Today the six demonstrators who were arrested in late October for blocking traffic outside the Governor’s Mansion protesting HB 318 will hold a press conference outside of the Wake County Justice Center after appearing in court.
Why do they adamantly oppose HB 318, the Protect North Carolina Workers Act?
As the Alto HB 318 Coalition explains:
HB 318 limits the types of ID cards immigrants can use to identify with government officials, and prevents localities from passing policies which seek to limit the collaboration between local law enforcement and Immigration and Custom Enforcement (ICE). The use of E-Verify systems to check an employee’s legal status has also been expanded further. The law has led to statewide protests, citing the harmful effect it will have on the immigrant and low-income communities of North Carolina.
Carmen Rodriguez, an undocumented mother who is among the protesters who will be appearing in court, explained her opposition to HB 318 in an op-ed this week on the Daily Kos website:
Essentially, the North Carolina General Assembly is giving in to the recent wave of anti-immigrant rhetoric by taking away the right to identify myself.
As of last month, the use of consular documents from embassies, as well as Municipal ID’s, was banned as a valid form of identification when interacting with certain government officials. The use of E-Verify systems to check an employee’s legal status has also been implemented even further, which will only drive immigrants further underground, making them more vulnerable to worker abuses and wage theft.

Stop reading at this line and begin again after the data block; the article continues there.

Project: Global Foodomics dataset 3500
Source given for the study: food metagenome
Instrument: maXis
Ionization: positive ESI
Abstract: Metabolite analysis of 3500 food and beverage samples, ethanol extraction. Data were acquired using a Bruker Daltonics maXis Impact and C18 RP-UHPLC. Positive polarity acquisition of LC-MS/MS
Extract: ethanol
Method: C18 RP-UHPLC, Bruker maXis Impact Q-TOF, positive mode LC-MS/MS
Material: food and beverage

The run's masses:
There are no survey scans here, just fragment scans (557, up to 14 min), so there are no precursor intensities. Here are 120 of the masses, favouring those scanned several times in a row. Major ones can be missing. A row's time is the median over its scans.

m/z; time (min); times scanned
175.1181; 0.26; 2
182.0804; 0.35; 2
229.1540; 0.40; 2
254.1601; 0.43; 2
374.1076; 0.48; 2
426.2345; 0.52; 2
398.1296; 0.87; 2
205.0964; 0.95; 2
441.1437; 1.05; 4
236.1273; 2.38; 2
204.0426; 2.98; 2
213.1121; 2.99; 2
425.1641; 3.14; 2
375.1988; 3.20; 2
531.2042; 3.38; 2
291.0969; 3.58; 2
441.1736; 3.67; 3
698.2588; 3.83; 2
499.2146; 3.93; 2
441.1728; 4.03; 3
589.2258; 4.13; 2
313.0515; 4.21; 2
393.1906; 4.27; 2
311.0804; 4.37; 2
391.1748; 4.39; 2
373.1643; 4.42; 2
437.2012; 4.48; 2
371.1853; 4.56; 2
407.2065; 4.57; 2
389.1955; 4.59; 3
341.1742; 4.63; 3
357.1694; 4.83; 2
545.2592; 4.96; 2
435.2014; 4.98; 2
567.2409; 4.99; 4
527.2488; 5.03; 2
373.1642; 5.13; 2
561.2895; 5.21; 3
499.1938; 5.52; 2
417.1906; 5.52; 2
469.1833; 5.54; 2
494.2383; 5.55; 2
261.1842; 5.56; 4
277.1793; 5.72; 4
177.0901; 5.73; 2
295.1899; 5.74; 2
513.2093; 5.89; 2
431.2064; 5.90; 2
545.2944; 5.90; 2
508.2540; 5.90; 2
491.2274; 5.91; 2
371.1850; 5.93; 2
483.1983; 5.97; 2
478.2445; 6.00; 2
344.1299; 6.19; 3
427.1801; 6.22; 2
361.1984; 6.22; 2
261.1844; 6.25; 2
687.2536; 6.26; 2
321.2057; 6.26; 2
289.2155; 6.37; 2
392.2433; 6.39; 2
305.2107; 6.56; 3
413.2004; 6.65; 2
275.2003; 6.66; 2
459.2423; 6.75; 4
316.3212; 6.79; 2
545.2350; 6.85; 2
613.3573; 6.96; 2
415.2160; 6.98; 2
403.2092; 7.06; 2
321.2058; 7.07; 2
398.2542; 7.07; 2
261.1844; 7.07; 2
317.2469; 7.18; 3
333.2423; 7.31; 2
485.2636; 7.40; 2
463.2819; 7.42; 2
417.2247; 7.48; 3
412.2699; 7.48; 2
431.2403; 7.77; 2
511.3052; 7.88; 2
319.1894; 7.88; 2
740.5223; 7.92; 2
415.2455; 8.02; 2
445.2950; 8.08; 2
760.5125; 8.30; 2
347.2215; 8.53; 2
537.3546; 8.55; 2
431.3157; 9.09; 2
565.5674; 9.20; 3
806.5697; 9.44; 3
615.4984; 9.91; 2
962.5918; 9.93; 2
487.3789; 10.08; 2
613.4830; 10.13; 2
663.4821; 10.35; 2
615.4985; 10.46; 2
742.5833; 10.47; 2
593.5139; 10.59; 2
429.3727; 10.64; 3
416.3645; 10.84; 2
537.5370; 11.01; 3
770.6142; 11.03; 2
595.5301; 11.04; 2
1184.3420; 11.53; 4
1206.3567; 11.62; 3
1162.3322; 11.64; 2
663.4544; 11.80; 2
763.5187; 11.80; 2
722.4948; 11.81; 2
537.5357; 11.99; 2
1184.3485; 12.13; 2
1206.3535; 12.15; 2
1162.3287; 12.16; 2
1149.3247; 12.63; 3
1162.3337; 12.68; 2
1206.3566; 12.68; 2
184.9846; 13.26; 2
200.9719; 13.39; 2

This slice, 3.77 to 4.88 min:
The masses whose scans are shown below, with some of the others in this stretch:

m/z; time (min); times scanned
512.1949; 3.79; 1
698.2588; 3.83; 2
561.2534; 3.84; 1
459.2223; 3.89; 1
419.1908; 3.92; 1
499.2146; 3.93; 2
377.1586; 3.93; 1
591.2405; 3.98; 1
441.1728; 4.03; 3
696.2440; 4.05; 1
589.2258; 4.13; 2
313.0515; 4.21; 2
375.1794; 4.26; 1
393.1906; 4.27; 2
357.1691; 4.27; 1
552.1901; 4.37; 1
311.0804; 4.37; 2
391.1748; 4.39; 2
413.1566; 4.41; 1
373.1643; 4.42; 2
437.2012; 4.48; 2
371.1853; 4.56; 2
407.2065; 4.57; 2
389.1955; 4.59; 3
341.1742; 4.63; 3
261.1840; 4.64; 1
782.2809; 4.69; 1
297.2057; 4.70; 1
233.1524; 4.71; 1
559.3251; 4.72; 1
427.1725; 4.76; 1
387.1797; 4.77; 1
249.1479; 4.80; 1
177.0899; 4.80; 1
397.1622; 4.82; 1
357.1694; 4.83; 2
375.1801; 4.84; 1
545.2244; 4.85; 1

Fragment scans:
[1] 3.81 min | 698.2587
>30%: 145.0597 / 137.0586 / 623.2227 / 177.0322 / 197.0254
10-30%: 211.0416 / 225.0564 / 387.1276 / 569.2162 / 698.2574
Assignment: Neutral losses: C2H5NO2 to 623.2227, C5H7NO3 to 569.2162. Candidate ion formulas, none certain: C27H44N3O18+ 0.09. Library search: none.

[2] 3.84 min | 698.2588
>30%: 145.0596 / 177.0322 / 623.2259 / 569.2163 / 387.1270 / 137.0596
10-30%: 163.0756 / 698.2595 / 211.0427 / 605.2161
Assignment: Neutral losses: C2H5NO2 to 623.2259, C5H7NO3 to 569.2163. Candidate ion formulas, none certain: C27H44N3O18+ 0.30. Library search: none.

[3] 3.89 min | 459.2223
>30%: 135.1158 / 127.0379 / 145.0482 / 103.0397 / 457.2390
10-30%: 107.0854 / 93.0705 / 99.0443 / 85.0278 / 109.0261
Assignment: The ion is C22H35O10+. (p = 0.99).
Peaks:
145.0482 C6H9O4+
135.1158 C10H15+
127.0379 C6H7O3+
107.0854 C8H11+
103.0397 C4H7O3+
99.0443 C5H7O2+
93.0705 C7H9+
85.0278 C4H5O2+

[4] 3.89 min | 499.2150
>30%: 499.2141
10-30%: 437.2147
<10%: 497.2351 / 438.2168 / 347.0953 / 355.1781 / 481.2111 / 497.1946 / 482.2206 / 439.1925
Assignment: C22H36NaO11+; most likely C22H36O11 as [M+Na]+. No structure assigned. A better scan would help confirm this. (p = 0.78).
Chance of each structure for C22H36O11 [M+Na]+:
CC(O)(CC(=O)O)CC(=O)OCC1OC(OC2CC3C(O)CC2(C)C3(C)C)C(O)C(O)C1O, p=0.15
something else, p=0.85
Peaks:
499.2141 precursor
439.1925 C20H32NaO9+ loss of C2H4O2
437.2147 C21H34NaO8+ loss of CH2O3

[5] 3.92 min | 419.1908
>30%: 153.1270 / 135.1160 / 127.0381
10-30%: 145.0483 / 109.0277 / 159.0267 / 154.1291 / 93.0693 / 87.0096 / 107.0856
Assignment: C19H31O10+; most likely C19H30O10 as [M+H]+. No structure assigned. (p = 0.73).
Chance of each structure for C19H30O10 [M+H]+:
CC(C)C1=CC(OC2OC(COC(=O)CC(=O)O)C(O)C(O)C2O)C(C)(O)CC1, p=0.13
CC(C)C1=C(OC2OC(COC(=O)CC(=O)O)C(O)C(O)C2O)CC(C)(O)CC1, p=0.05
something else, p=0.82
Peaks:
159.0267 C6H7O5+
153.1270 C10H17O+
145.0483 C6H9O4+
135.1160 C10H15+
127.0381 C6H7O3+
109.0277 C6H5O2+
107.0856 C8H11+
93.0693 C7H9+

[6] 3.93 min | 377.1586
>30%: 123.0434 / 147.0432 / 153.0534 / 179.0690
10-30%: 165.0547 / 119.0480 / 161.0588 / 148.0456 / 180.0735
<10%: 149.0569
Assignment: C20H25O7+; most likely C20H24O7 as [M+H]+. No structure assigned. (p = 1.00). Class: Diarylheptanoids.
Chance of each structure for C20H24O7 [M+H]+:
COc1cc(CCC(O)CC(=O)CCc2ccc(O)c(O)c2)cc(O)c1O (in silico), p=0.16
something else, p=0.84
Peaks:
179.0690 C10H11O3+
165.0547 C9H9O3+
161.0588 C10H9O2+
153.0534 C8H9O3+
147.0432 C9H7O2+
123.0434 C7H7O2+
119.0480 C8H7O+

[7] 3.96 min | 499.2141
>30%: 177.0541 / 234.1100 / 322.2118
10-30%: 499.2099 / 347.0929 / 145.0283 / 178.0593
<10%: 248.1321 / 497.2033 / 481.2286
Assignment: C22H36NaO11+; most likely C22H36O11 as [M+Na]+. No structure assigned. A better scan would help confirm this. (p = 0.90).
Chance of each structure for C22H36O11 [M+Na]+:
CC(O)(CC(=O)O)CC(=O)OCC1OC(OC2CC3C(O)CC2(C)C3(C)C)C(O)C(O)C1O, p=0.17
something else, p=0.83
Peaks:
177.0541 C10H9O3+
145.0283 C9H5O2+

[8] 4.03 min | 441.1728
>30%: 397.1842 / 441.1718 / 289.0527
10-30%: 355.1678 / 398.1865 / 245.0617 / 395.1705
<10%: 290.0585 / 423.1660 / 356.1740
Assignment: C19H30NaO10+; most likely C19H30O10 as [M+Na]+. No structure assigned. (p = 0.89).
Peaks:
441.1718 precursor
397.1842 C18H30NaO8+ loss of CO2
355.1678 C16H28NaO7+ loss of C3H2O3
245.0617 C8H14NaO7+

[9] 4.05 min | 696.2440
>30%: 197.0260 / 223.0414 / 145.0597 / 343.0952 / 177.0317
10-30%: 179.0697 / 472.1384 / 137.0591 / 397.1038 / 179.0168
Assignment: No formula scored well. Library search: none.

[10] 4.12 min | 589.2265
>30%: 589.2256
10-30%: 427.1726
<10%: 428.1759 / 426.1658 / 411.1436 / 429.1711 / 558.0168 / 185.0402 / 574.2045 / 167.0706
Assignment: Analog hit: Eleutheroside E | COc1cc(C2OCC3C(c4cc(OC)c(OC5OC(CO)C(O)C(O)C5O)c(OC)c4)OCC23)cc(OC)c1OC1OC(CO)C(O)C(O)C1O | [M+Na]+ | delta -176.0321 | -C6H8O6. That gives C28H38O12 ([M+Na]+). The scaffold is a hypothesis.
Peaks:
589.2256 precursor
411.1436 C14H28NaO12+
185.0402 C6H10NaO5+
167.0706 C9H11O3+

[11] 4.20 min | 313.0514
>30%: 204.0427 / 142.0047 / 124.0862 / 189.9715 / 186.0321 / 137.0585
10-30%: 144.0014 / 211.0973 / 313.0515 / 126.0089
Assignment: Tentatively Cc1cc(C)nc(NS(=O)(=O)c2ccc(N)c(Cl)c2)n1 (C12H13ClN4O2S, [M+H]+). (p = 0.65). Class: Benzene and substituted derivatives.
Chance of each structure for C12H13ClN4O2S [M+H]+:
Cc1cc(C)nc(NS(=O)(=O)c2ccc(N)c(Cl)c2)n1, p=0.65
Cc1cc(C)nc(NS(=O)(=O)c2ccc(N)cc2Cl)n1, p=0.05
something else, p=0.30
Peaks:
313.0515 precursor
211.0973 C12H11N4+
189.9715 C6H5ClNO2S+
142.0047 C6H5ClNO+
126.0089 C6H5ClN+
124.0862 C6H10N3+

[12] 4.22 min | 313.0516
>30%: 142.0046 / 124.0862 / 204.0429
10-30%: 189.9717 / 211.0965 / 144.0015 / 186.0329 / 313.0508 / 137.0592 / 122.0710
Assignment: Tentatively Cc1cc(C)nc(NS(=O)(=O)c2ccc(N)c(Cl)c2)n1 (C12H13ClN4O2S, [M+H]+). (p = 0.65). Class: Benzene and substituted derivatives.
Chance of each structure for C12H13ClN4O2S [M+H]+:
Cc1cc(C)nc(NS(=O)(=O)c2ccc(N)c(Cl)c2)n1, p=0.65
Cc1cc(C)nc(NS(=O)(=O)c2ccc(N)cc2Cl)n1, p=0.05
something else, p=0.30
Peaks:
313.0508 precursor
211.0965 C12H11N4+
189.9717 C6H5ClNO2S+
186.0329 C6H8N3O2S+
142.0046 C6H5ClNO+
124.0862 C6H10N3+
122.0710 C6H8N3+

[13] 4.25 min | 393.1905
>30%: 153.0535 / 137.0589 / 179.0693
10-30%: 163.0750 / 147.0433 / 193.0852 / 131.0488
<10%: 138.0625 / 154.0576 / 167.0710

Thankfully, a last minute change to the bill made it so law enforcement officers can still accept our Municipal ID’s, thanks in part to police departments in cities like Greensboro and Burlington who spoke out against the bill.
Still, it has been made clear that we are currently being targeted along with our state’s low-income community, and that the end goal is to criminalize us out of our desire for freedom and safety.
My life as a working mother is hard enough when our state refuses to provide people like myself with drivers’ licenses. Being at risk of constant ticketing or worse whenever I get behind the wheel leaves me anxious to perform even the most basic tasks, such as buying groceries or picking up my children from school.
Hearing such hateful words against the Latino community from state officials like Republican Rep. George Cleveland, who recently said that my community has no right to a “sense of belonging here,” only pushes me further in my fight for social change. Despite our work ethic and willingness to accept jobs that no one else will, we are undervalued and disrespected by our state government, and I’m tired of not being given the opportunity to take part in the simplest of activities, like volunteering at my children’s school because I am denied a state ID.
Thursday’s noon-time presser (at 300 S. Salisbury Steet.) with Rodriguez and other demonstrators will immediately follow their court appearance, and will feature allies speaking on why they risked arrest in protesting the recently signed House Bill 318.